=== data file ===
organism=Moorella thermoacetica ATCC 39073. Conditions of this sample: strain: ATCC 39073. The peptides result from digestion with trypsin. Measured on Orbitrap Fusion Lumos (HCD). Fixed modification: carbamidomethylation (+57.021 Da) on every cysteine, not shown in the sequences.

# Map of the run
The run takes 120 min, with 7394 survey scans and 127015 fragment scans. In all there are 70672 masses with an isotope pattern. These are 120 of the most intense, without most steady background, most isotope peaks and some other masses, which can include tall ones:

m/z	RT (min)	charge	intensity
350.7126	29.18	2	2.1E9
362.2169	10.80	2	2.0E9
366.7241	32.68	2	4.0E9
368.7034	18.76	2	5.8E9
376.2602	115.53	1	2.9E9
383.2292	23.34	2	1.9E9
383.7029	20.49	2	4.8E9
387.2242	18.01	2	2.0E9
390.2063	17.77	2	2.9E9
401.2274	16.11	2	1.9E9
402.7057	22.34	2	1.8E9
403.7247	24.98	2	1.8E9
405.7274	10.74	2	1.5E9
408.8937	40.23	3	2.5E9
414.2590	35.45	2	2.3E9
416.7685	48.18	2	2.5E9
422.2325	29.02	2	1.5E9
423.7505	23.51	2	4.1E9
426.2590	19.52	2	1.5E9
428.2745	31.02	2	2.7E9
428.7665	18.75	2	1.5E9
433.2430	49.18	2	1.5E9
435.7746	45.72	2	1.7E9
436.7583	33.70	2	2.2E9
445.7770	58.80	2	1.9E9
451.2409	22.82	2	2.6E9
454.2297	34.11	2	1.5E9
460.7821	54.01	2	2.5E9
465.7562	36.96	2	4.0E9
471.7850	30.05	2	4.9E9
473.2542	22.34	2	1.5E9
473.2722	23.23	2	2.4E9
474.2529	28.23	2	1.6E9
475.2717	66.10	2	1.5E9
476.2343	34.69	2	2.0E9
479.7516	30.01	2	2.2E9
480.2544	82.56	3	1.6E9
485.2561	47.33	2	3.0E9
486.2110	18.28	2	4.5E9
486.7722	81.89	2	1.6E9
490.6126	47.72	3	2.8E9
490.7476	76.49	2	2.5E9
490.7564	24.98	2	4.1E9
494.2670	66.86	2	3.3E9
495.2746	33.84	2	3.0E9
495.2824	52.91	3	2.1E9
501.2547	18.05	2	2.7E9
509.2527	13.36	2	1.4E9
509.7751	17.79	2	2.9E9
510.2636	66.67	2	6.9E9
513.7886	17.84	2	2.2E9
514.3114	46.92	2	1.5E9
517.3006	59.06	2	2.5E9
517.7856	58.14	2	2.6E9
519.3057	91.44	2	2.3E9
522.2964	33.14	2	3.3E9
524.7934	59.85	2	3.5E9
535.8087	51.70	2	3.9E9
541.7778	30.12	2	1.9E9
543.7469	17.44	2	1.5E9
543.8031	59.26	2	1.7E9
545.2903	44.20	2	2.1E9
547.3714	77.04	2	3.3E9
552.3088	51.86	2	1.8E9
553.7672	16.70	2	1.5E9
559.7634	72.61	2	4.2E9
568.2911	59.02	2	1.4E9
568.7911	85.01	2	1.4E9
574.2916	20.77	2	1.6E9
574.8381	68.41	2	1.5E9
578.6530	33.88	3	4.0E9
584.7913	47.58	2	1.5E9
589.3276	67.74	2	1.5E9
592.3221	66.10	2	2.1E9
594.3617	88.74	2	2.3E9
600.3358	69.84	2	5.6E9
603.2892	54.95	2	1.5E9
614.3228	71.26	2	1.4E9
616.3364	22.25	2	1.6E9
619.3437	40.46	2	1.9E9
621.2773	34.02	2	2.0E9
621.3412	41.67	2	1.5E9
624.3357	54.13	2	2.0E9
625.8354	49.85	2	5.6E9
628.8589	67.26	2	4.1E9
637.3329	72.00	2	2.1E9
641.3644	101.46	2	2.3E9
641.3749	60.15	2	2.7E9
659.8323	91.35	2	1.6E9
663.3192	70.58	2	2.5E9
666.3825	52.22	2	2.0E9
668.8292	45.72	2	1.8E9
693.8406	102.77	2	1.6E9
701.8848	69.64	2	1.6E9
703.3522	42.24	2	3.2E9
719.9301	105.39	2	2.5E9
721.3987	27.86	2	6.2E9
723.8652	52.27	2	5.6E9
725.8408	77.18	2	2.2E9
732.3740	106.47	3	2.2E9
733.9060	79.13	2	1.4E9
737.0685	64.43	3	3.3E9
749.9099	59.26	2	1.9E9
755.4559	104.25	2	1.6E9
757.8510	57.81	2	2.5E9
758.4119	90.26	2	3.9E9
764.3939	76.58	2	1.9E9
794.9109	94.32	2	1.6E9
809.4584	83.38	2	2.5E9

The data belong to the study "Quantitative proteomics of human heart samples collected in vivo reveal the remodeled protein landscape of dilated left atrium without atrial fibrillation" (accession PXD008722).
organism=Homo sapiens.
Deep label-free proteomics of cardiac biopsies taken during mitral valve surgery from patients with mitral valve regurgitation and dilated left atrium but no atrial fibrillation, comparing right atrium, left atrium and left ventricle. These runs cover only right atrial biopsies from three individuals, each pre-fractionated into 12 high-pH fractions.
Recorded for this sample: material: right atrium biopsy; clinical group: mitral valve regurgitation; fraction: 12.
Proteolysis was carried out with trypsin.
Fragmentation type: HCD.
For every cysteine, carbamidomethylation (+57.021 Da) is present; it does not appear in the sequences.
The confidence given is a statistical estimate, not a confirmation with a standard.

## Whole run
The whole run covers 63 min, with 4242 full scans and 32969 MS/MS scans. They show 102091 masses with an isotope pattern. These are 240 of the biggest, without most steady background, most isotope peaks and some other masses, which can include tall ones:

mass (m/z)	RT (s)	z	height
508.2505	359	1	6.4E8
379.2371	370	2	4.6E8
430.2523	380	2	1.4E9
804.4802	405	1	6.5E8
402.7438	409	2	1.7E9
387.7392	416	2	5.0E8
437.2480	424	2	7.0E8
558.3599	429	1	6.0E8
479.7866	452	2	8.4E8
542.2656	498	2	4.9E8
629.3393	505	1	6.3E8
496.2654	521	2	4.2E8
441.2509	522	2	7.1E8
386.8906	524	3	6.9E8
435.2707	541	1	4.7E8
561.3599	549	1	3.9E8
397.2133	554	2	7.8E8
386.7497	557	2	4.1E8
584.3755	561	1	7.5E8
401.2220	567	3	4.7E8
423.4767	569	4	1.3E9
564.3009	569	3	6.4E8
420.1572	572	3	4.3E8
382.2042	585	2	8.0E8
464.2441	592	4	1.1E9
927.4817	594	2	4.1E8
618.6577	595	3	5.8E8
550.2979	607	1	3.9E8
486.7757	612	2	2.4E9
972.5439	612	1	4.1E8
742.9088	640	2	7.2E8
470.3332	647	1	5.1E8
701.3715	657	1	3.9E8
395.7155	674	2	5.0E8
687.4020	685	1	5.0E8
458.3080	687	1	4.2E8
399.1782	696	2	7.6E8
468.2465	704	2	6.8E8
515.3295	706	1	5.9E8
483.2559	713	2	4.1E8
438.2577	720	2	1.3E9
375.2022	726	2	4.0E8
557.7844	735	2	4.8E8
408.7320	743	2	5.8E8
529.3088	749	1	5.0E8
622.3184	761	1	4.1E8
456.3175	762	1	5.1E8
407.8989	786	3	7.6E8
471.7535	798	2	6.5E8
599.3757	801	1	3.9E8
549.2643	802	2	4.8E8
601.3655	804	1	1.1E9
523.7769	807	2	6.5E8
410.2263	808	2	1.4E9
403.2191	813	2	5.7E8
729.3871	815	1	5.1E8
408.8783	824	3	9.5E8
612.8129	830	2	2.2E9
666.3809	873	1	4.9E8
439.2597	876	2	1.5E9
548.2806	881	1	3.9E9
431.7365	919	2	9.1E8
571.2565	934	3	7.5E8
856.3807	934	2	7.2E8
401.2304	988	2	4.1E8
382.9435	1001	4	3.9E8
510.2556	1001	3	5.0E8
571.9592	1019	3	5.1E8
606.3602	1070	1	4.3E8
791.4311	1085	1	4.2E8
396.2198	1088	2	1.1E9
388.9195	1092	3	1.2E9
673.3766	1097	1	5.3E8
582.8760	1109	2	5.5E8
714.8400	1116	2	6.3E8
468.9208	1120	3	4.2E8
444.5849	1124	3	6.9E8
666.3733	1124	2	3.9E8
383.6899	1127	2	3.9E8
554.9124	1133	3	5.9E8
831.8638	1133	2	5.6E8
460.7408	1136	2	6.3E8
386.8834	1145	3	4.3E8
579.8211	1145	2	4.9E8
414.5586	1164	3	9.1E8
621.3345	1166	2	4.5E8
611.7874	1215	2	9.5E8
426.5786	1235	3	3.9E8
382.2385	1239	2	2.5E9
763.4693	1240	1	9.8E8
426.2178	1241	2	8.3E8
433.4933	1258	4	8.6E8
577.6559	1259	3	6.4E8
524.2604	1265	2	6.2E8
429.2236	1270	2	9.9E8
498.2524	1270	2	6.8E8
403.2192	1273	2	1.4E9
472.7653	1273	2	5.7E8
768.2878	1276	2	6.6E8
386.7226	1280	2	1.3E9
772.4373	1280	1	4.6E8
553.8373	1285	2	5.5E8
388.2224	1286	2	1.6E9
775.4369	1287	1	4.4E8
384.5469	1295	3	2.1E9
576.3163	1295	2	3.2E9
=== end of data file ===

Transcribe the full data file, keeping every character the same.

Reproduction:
organism=Moorella thermoacetica ATCC 39073. Conditions of this sample: strain: ATCC 39073. The peptides result from digestion with trypsin. Measured on Orbitrap Fusion Lumos (HCD). Fixed modification: carbamidomethylation (+57.021 Da) on every cysteine, not shown in the sequences.

# Map of the run
The run takes 120 min, with 7394 survey scans and 127015 fragment scans. In all there are 70672 masses with an isotope pattern. These are 120 of the most intense, without most steady background, most isotope peaks and some other masses, which can include tall ones:

m/z	RT (min)	charge	intensity
350.7126	29.18	2	2.1E9
362.2169	10.80	2	2.0E9
366.7241	32.68	2	4.0E9
368.7034	18.76	2	5.8E9
376.2602	115.53	1	2.9E9
383.2292	23.34	2	1.9E9
383.7029	20.49	2	4.8E9
387.2242	18.01	2	2.0E9
390.2063	17.77	2	2.9E9
401.2274	16.11	2	1.9E9
402.7057	22.34	2	1.8E9
403.7247	24.98	2	1.8E9
405.7274	10.74	2	1.5E9
408.8937	40.23	3	2.5E9
414.2590	35.45	2	2.3E9
416.7685	48.18	2	2.5E9
422.2325	29.02	2	1.5E9
423.7505	23.51	2	4.1E9
426.2590	19.52	2	1.5E9
428.2745	31.02	2	2.7E9
428.7665	18.75	2	1.5E9
433.2430	49.18	2	1.5E9
435.7746	45.72	2	1.7E9
436.7583	33.70	2	2.2E9
445.7770	58.80	2	1.9E9
451.2409	22.82	2	2.6E9
454.2297	34.11	2	1.5E9
460.7821	54.01	2	2.5E9
465.7562	36.96	2	4.0E9
471.7850	30.05	2	4.9E9
473.2542	22.34	2	1.5E9
473.2722	23.23	2	2.4E9
474.2529	28.23	2	1.6E9
475.2717	66.10	2	1.5E9
476.2343	34.69	2	2.0E9
479.7516	30.01	2	2.2E9
480.2544	82.56	3	1.6E9
485.2561	47.33	2	3.0E9
486.2110	18.28	2	4.5E9
486.7722	81.89	2	1.6E9
490.6126	47.72	3	2.8E9
490.7476	76.49	2	2.5E9
490.7564	24.98	2	4.1E9
494.2670	66.86	2	3.3E9
495.2746	33.84	2	3.0E9
495.2824	52.91	3	2.1E9
501.2547	18.05	2	2.7E9
509.2527	13.36	2	1.4E9
509.7751	17.79	2	2.9E9
510.2636	66.67	2	6.9E9
513.7886	17.84	2	2.2E9
514.3114	46.92	2	1.5E9
517.3006	59.06	2	2.5E9
517.7856	58.14	2	2.6E9
519.3057	91.44	2	2.3E9
522.2964	33.14	2	3.3E9
524.7934	59.85	2	3.5E9
535.8087	51.70	2	3.9E9
541.7778	30.12	2	1.9E9
543.7469	17.44	2	1.5E9
543.8031	59.26	2	1.7E9
545.2903	44.20	2	2.1E9
547.3714	77.04	2	3.3E9
552.3088	51.86	2	1.8E9
553.7672	16.70	2	1.5E9
559.7634	72.61	2	4.2E9
568.2911	59.02	2	1.4E9
568.7911	85.01	2	1.4E9
574.2916	20.77	2	1.6E9
574.8381	68.41	2	1.5E9
578.6530	33.88	3	4.0E9
584.7913	47.58	2	1.5E9
589.3276	67.74	2	1.5E9
592.3221	66.10	2	2.1E9
594.3617	88.74	2	2.3E9
600.3358	69.84	2	5.6E9
603.2892	54.95	2	1.5E9
614.3228	71.26	2	1.4E9
616.3364	22.25	2	1.6E9
619.3437	40.46	2	1.9E9
621.2773	34.02	2	2.0E9
621.3412	41.67	2	1.5E9
624.3357	54.13	2	2.0E9
625.8354	49.85	2	5.6E9
628.8589	67.26	2	4.1E9
637.3329	72.00	2	2.1E9
641.3644	101.46	2	2.3E9
641.3749	60.15	2	2.7E9
659.8323	91.35	2	1.6E9
663.3192	70.58	2	2.5E9
666.3825	52.22	2	2.0E9
668.8292	45.72	2	1.8E9
693.8406	102.77	2	1.6E9
701.8848	69.64	2	1.6E9
703.3522	42.24	2	3.2E9
719.9301	105.39	2	2.5E9
721.3987	27.86	2	6.2E9
723.8652	52.27	2	5.6E9
725.8408	77.18	2	2.2E9
732.3740	106.47	3	2.2E9
733.9060	79.13	2	1.4E9
737.0685	64.43	3	3.3E9
749.9099	59.26	2	1.9E9
755.4559	104.25	2	1.6E9
757.8510	57.81	2	2.5E9
758.4119	90.26	2	3.9E9
764.3939	76.58	2	1.9E9
794.9109	94.32	2	1.6E9
809.4584	83.38	2	2.5E9

The data belong to the study "Quantitative proteomics of human heart samples collected in vivo reveal the remodeled protein landscape of dilated left atrium without atrial fibrillation" (accession PXD008722).
organism=Homo sapiens.
Deep label-free proteomics of cardiac biopsies taken during mitral valve surgery from patients with mitral valve regurgitation and dilated left atrium but no atrial fibrillation, comparing right atrium, left atrium and left ventricle. These runs cover only right atrial biopsies from three individuals, each pre-fractionated into 12 high-pH fractions.
Recorded for this sample: material: right atrium biopsy; clinical group: mitral valve regurgitation; fraction: 12.
Proteolysis was carried out with trypsin.
Fragmentation type: HCD.
For every cysteine, carbamidomethylation (+57.021 Da) is present; it does not appear in the sequences.
The confidence given is a statistical estimate, not a confirmation with a standard.

## Whole run
The whole run covers 63 min, with 4242 full scans and 32969 MS/MS scans. They show 102091 masses with an isotope pattern. These are 240 of the biggest, without most steady background, most isotope peaks and some other masses, which can include tall ones:

mass (m/z)	RT (s)	z	height
508.2505	359	1	6.4E8
379.2371	370	2	4.6E8
430.2523	380	2	1.4E9
804.4802	405	1	6.5E8
402.7438	409	2	1.7E9
387.7392	416	2	5.0E8
437.2480	424	2	7.0E8
558.3599	429	1	6.0E8
479.7866	452	2	8.4E8
542.2656	498	2	4.9E8
629.3393	505	1	6.3E8
496.2654	521	2	4.2E8
441.2509	522	2	7.1E8
386.8906	524	3	6.9E8
435.2707	541	1	4.7E8
561.3599	549	1	3.9E8
397.2133	554	2	7.8E8
386.7497	557	2	4.1E8
584.3755	561	1	7.5E8
401.2220	567	3	4.7E8
423.4767	569	4	1.3E9
564.3009	569	3	6.4E8
420.1572	572	3	4.3E8
382.2042	585	2	8.0E8
464.2441	592	4	1.1E9
927.4817	594	2	4.1E8
618.6577	595	3	5.8E8
550.2979	607	1	3.9E8
486.7757	612	2	2.4E9
972.5439	612	1	4.1E8
742.9088	640	2	7.2E8
470.3332	647	1	5.1E8
701.3715	657	1	3.9E8
395.7155	674	2	5.0E8
687.4020	685	1	5.0E8
458.3080	687	1	4.2E8
399.1782	696	2	7.6E8
468.2465	704	2	6.8E8
515.3295	706	1	5.9E8
483.2559	713	2	4.1E8
438.2577	720	2	1.3E9
375.2022	726	2	4.0E8
557.7844	735	2	4.8E8
408.7320	743	2	5.8E8
529.3088	749	1	5.0E8
622.3184	761	1	4.1E8
456.3175	762	1	5.1E8
407.8989	786	3	7.6E8
471.7535	798	2	6.5E8
599.3757	801	1	3.9E8
549.2643	802	2	4.8E8
601.3655	804	1	1.1E9
523.7769	807	2	6.5E8
410.2263	808	2	1.4E9
403.2191	813	2	5.7E8
729.3871	815	1	5.1E8
408.8783	824	3	9.5E8
612.8129	830	2	2.2E9
666.3809	873	1	4.9E8
439.2597	876	2	1.5E9
548.2806	881	1	3.9E9
431.7365	919	2	9.1E8
571.2565	934	3	7.5E8
856.3807	934	2	7.2E8
401.2304	988	2	4.1E8
382.9435	1001	4	3.9E8
510.2556	1001	3	5.0E8
571.9592	1019	3	5.1E8
606.3602	1070	1	4.3E8
791.4311	1085	1	4.2E8
396.2198	1088	2	1.1E9
388.9195	1092	3	1.2E9
673.3766	1097	1	5.3E8
582.8760	1109	2	5.5E8
714.8400	1116	2	6.3E8
468.9208	1120	3	4.2E8
444.5849	1124	3	6.9E8
666.3733	1124	2	3.9E8
383.6899	1127	2	3.9E8
554.9124	1133	3	5.9E8
831.8638	1133	2	5.6E8
460.7408	1136	2	6.3E8
386.8834	1145	3	4.3E8
579.8211	1145	2	4.9E8
414.5586	1164	3	9.1E8
621.3345	1166	2	4.5E8
611.7874	1215	2	9.5E8
426.5786	1235	3	3.9E8
382.2385	1239	2	2.5E9
763.4693	1240	1	9.8E8
426.2178	1241	2	8.3E8
433.4933	1258	4	8.6E8
577.6559	1259	3	6.4E8
524.2604	1265	2	6.2E8
429.2236	1270	2	9.9E8
498.2524	1270	2	6.8E8
403.2192	1273	2	1.4E9
472.7653	1273	2	5.7E8
768.2878	1276	2	6.6E8
386.7226	1280	2	1.3E9
772.4373	1280	1	4.6E8
553.8373	1285	2	5.5E8
388.2224	1286	2	1.6E9
775.4369	1287	1	4.4E8
384.5469	1295	3	2.1E9
576.3163	1295	2	3.2E9